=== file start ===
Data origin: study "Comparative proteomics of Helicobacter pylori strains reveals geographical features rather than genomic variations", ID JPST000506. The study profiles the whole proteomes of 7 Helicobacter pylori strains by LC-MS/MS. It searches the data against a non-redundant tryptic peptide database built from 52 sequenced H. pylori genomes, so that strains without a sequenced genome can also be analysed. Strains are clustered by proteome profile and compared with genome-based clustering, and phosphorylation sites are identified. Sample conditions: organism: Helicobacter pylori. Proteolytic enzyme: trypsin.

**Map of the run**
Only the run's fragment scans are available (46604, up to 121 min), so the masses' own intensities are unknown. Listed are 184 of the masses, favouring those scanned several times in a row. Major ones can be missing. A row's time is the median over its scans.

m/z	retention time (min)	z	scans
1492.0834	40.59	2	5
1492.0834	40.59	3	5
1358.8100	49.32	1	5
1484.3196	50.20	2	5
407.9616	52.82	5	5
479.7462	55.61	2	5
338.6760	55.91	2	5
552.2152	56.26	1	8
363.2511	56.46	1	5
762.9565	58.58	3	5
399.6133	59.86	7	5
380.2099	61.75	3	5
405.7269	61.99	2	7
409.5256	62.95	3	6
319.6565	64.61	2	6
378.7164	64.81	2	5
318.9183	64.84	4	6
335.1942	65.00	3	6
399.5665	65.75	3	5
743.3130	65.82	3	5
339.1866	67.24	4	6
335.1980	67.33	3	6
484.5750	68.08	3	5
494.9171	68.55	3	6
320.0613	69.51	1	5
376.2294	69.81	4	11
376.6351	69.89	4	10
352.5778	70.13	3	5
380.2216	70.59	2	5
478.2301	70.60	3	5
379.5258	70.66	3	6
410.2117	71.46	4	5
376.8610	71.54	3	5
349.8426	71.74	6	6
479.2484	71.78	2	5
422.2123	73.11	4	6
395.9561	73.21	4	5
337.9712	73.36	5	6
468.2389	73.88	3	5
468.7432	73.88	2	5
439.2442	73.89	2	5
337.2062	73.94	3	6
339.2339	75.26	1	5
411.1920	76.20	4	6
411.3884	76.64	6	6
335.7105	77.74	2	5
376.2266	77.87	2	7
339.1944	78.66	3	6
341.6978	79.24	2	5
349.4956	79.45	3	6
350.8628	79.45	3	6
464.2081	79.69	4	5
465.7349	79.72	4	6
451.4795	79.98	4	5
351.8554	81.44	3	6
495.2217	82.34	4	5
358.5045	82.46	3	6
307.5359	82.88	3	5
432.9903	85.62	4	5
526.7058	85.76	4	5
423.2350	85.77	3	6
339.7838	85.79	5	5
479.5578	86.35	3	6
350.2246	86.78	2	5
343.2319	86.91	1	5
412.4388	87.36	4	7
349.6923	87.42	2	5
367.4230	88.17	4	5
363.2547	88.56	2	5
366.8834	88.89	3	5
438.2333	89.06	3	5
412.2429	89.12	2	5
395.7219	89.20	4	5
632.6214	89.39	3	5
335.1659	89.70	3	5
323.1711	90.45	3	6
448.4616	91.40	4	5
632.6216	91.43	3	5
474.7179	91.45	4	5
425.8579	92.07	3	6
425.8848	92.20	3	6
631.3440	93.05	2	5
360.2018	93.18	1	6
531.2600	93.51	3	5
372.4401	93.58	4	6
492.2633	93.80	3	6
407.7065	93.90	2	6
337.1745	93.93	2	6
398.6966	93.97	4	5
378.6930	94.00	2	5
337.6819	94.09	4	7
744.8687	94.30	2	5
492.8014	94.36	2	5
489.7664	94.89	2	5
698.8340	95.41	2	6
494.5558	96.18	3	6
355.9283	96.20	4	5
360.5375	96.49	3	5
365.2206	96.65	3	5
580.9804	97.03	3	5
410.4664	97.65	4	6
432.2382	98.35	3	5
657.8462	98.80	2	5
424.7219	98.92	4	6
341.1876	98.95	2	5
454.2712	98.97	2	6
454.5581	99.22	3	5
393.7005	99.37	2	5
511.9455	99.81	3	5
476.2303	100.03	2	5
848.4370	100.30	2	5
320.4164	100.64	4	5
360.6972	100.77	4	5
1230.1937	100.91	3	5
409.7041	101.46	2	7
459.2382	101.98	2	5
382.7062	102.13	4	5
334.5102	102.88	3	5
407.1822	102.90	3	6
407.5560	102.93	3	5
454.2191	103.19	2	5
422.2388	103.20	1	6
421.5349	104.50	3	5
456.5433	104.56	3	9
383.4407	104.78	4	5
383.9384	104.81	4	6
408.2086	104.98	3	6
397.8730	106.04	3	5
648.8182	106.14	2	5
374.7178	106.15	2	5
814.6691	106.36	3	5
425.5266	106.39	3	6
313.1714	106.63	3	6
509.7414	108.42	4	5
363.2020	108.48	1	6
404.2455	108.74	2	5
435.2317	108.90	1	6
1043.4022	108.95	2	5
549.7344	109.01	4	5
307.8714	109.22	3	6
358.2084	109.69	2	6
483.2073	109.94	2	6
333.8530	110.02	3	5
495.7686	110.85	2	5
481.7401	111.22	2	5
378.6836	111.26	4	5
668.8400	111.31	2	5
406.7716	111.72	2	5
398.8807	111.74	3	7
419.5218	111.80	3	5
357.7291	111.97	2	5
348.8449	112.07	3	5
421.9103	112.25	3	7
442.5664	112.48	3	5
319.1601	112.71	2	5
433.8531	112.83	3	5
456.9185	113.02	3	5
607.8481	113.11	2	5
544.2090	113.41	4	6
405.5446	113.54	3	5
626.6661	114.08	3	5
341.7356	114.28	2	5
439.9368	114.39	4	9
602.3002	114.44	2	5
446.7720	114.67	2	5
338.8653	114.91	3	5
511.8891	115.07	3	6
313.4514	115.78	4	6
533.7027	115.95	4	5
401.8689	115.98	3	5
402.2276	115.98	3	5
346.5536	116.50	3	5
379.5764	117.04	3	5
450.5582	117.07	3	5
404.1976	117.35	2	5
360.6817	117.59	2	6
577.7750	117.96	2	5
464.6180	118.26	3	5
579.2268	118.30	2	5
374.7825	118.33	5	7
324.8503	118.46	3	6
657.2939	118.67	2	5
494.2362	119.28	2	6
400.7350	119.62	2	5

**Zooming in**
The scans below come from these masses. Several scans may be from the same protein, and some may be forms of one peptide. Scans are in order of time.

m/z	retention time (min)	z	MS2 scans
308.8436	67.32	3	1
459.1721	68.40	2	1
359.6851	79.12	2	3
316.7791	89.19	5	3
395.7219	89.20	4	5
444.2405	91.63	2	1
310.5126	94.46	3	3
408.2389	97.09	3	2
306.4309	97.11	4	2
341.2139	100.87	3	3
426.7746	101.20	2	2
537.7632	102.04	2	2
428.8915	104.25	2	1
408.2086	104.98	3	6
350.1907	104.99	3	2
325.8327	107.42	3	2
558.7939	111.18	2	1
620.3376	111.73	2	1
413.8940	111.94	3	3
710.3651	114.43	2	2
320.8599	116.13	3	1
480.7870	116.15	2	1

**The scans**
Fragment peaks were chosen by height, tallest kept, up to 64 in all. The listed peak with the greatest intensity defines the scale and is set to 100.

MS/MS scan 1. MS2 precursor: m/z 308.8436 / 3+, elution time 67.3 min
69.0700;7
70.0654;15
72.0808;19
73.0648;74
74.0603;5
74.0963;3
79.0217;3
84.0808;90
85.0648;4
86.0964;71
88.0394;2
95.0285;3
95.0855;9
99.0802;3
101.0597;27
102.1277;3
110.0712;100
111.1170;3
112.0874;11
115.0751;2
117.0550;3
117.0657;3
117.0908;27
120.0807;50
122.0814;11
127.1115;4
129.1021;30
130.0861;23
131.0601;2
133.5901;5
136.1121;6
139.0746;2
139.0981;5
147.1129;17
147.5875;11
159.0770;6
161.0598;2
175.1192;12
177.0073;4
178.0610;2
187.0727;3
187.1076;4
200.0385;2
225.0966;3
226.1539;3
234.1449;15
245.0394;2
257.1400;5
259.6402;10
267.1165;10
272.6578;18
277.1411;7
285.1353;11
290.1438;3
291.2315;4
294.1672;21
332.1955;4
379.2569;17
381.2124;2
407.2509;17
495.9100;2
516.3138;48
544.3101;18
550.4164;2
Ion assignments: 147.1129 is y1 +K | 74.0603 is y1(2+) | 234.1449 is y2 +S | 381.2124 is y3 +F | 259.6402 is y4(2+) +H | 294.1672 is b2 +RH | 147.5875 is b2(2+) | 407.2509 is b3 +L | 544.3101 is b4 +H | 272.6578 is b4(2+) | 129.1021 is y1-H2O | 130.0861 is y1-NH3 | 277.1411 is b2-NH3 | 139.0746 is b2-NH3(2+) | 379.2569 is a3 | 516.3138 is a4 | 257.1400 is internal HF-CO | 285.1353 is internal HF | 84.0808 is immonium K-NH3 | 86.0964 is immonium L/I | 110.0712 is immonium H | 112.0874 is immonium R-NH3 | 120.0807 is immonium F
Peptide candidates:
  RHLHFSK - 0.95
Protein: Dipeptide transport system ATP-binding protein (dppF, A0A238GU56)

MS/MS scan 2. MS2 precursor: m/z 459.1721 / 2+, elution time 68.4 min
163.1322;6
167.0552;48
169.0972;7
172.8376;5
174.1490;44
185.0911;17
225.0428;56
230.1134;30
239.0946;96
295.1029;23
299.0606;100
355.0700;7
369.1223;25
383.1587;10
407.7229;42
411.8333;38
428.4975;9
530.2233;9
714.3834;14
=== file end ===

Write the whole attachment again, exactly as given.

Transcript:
Data origin: study "Comparative proteomics of Helicobacter pylori strains reveals geographical features rather than genomic variations", ID JPST000506. The study profiles the whole proteomes of 7 Helicobacter pylori strains by LC-MS/MS. It searches the data against a non-redundant tryptic peptide database built from 52 sequenced H. pylori genomes, so that strains without a sequenced genome can also be analysed. Strains are clustered by proteome profile and compared with genome-based clustering, and phosphorylation sites are identified. Sample conditions: organism: Helicobacter pylori. Proteolytic enzyme: trypsin.

**Map of the run**
Only the run's fragment scans are available (46604, up to 121 min), so the masses' own intensities are unknown. Listed are 184 of the masses, favouring those scanned several times in a row. Major ones can be missing. A row's time is the median over its scans.

m/z	retention time (min)	z	scans
1492.0834	40.59	2	5
1492.0834	40.59	3	5
1358.8100	49.32	1	5
1484.3196	50.20	2	5
407.9616	52.82	5	5
479.7462	55.61	2	5
338.6760	55.91	2	5
552.2152	56.26	1	8
363.2511	56.46	1	5
762.9565	58.58	3	5
399.6133	59.86	7	5
380.2099	61.75	3	5
405.7269	61.99	2	7
409.5256	62.95	3	6
319.6565	64.61	2	6
378.7164	64.81	2	5
318.9183	64.84	4	6
335.1942	65.00	3	6
399.5665	65.75	3	5
743.3130	65.82	3	5
339.1866	67.24	4	6
335.1980	67.33	3	6
484.5750	68.08	3	5
494.9171	68.55	3	6
320.0613	69.51	1	5
376.2294	69.81	4	11
376.6351	69.89	4	10
352.5778	70.13	3	5
380.2216	70.59	2	5
478.2301	70.60	3	5
379.5258	70.66	3	6
410.2117	71.46	4	5
376.8610	71.54	3	5
349.8426	71.74	6	6
479.2484	71.78	2	5
422.2123	73.11	4	6
395.9561	73.21	4	5
337.9712	73.36	5	6
468.2389	73.88	3	5
468.7432	73.88	2	5
439.2442	73.89	2	5
337.2062	73.94	3	6
339.2339	75.26	1	5
411.1920	76.20	4	6
411.3884	76.64	6	6
335.7105	77.74	2	5
376.2266	77.87	2	7
339.1944	78.66	3	6
341.6978	79.24	2	5
349.4956	79.45	3	6
350.8628	79.45	3	6
464.2081	79.69	4	5
465.7349	79.72	4	6
451.4795	79.98	4	5
351.8554	81.44	3	6
495.2217	82.34	4	5
358.5045	82.46	3	6
307.5359	82.88	3	5
432.9903	85.62	4	5
526.7058	85.76	4	5
423.2350	85.77	3	6
339.7838	85.79	5	5
479.5578	86.35	3	6
350.2246	86.78	2	5
343.2319	86.91	1	5
412.4388	87.36	4	7
349.6923	87.42	2	5
367.4230	88.17	4	5
363.2547	88.56	2	5
366.8834	88.89	3	5
438.2333	89.06	3	5
412.2429	89.12	2	5
395.7219	89.20	4	5
632.6214	89.39	3	5
335.1659	89.70	3	5
323.1711	90.45	3	6
448.4616	91.40	4	5
632.6216	91.43	3	5
474.7179	91.45	4	5
425.8579	92.07	3	6
425.8848	92.20	3	6
631.3440	93.05	2	5
360.2018	93.18	1	6
531.2600	93.51	3	5
372.4401	93.58	4	6
492.2633	93.80	3	6
407.7065	93.90	2	6
337.1745	93.93	2	6
398.6966	93.97	4	5
378.6930	94.00	2	5
337.6819	94.09	4	7
744.8687	94.30	2	5
492.8014	94.36	2	5
489.7664	94.89	2	5
698.8340	95.41	2	6
494.5558	96.18	3	6
355.9283	96.20	4	5
360.5375	96.49	3	5
365.2206	96.65	3	5
580.9804	97.03	3	5
410.4664	97.65	4	6
432.2382	98.35	3	5
657.8462	98.80	2	5
424.7219	98.92	4	6
341.1876	98.95	2	5
454.2712	98.97	2	6
454.5581	99.22	3	5
393.7005	99.37	2	5
511.9455	99.81	3	5
476.2303	100.03	2	5
848.4370	100.30	2	5
320.4164	100.64	4	5
360.6972	100.77	4	5
1230.1937	100.91	3	5
409.7041	101.46	2	7
459.2382	101.98	2	5
382.7062	102.13	4	5
334.5102	102.88	3	5
407.1822	102.90	3	6
407.5560	102.93	3	5
454.2191	103.19	2	5
422.2388	103.20	1	6
421.5349	104.50	3	5
456.5433	104.56	3	9
383.4407	104.78	4	5
383.9384	104.81	4	6
408.2086	104.98	3	6
397.8730	106.04	3	5
648.8182	106.14	2	5
374.7178	106.15	2	5
814.6691	106.36	3	5
425.5266	106.39	3	6
313.1714	106.63	3	6
509.7414	108.42	4	5
363.2020	108.48	1	6
404.2455	108.74	2	5
435.2317	108.90	1	6
1043.4022	108.95	2	5
549.7344	109.01	4	5
307.8714	109.22	3	6
358.2084	109.69	2	6
483.2073	109.94	2	6
333.8530	110.02	3	5
495.7686	110.85	2	5
481.7401	111.22	2	5
378.6836	111.26	4	5
668.8400	111.31	2	5
406.7716	111.72	2	5
398.8807	111.74	3	7
419.5218	111.80	3	5
357.7291	111.97	2	5
348.8449	112.07	3	5
421.9103	112.25	3	7
442.5664	112.48	3	5
319.1601	112.71	2	5
433.8531	112.83	3	5
456.9185	113.02	3	5
607.8481	113.11	2	5
544.2090	113.41	4	6
405.5446	113.54	3	5
626.6661	114.08	3	5
341.7356	114.28	2	5
439.9368	114.39	4	9
602.3002	114.44	2	5
446.7720	114.67	2	5
338.8653	114.91	3	5
511.8891	115.07	3	6
313.4514	115.78	4	6
533.7027	115.95	4	5
401.8689	115.98	3	5
402.2276	115.98	3	5
346.5536	116.50	3	5
379.5764	117.04	3	5
450.5582	117.07	3	5
404.1976	117.35	2	5
360.6817	117.59	2	6
577.7750	117.96	2	5
464.6180	118.26	3	5
579.2268	118.30	2	5
374.7825	118.33	5	7
324.8503	118.46	3	6
657.2939	118.67	2	5
494.2362	119.28	2	6
400.7350	119.62	2	5

**Zooming in**
The scans below come from these masses. Several scans may be from the same protein, and some may be forms of one peptide. Scans are in order of time.

m/z	retention time (min)	z	MS2 scans
308.8436	67.32	3	1
459.1721	68.40	2	1
359.6851	79.12	2	3
316.7791	89.19	5	3
395.7219	89.20	4	5
444.2405	91.63	2	1
310.5126	94.46	3	3
408.2389	97.09	3	2
306.4309	97.11	4	2
341.2139	100.87	3	3
426.7746	101.20	2	2
537.7632	102.04	2	2
428.8915	104.25	2	1
408.2086	104.98	3	6
350.1907	104.99	3	2
325.8327	107.42	3	2
558.7939	111.18	2	1
620.3376	111.73	2	1
413.8940	111.94	3	3
710.3651	114.43	2	2
320.8599	116.13	3	1
480.7870	116.15	2	1

**The scans**
Fragment peaks were chosen by height, tallest kept, up to 64 in all. The listed peak with the greatest intensity defines the scale and is set to 100.

MS/MS scan 1. MS2 precursor: m/z 308.8436 / 3+, elution time 67.3 min
69.0700;7
70.0654;15
72.0808;19
73.0648;74
74.0603;5
74.0963;3
79.0217;3
84.0808;90
85.0648;4
86.0964;71
88.0394;2
95.0285;3
95.0855;9
99.0802;3
101.0597;27
102.1277;3
110.0712;100
111.1170;3
112.0874;11
115.0751;2
117.0550;3
117.0657;3
117.0908;27
120.0807;50
122.0814;11
127.1115;4
129.1021;30
130.0861;23
131.0601;2
133.5901;5
136.1121;6
139.0746;2
139.0981;5
147.1129;17
147.5875;11
159.0770;6
161.0598;2
175.1192;12
177.0073;4
178.0610;2
187.0727;3
187.1076;4
200.0385;2
225.0966;3
226.1539;3
234.1449;15
245.0394;2
257.1400;5
259.6402;10
267.1165;10
272.6578;18
277.1411;7
285.1353;11
290.1438;3
291.2315;4
294.1672;21
332.1955;4
379.2569;17
381.2124;2
407.2509;17
495.9100;2
516.3138;48
544.3101;18
550.4164;2
Ion assignments: 147.1129 is y1 +K | 74.0603 is y1(2+) | 234.1449 is y2 +S | 381.2124 is y3 +F | 259.6402 is y4(2+) +H | 294.1672 is b2 +RH | 147.5875 is b2(2+) | 407.2509 is b3 +L | 544.3101 is b4 +H | 272.6578 is b4(2+) | 129.1021 is y1-H2O | 130.0861 is y1-NH3 | 277.1411 is b2-NH3 | 139.0746 is b2-NH3(2+) | 379.2569 is a3 | 516.3138 is a4 | 257.1400 is internal HF-CO | 285.1353 is internal HF | 84.0808 is immonium K-NH3 | 86.0964 is immonium L/I | 110.0712 is immonium H | 112.0874 is immonium R-NH3 | 120.0807 is immonium F
Peptide candidates:
  RHLHFSK - 0.95
Protein: Dipeptide transport system ATP-binding protein (dppF, A0A238GU56)

MS/MS scan 2. MS2 precursor: m/z 459.1721 / 2+, elution time 68.4 min
163.1322;6
167.0552;48
169.0972;7
172.8376;5
174.1490;44
185.0911;17
225.0428;56
230.1134;30
239.0946;96
295.1029;23
299.0606;100
355.0700;7
369.1223;25
383.1587;10
407.7229;42
411.8333;38
428.4975;9
530.2233;9
714.3834;14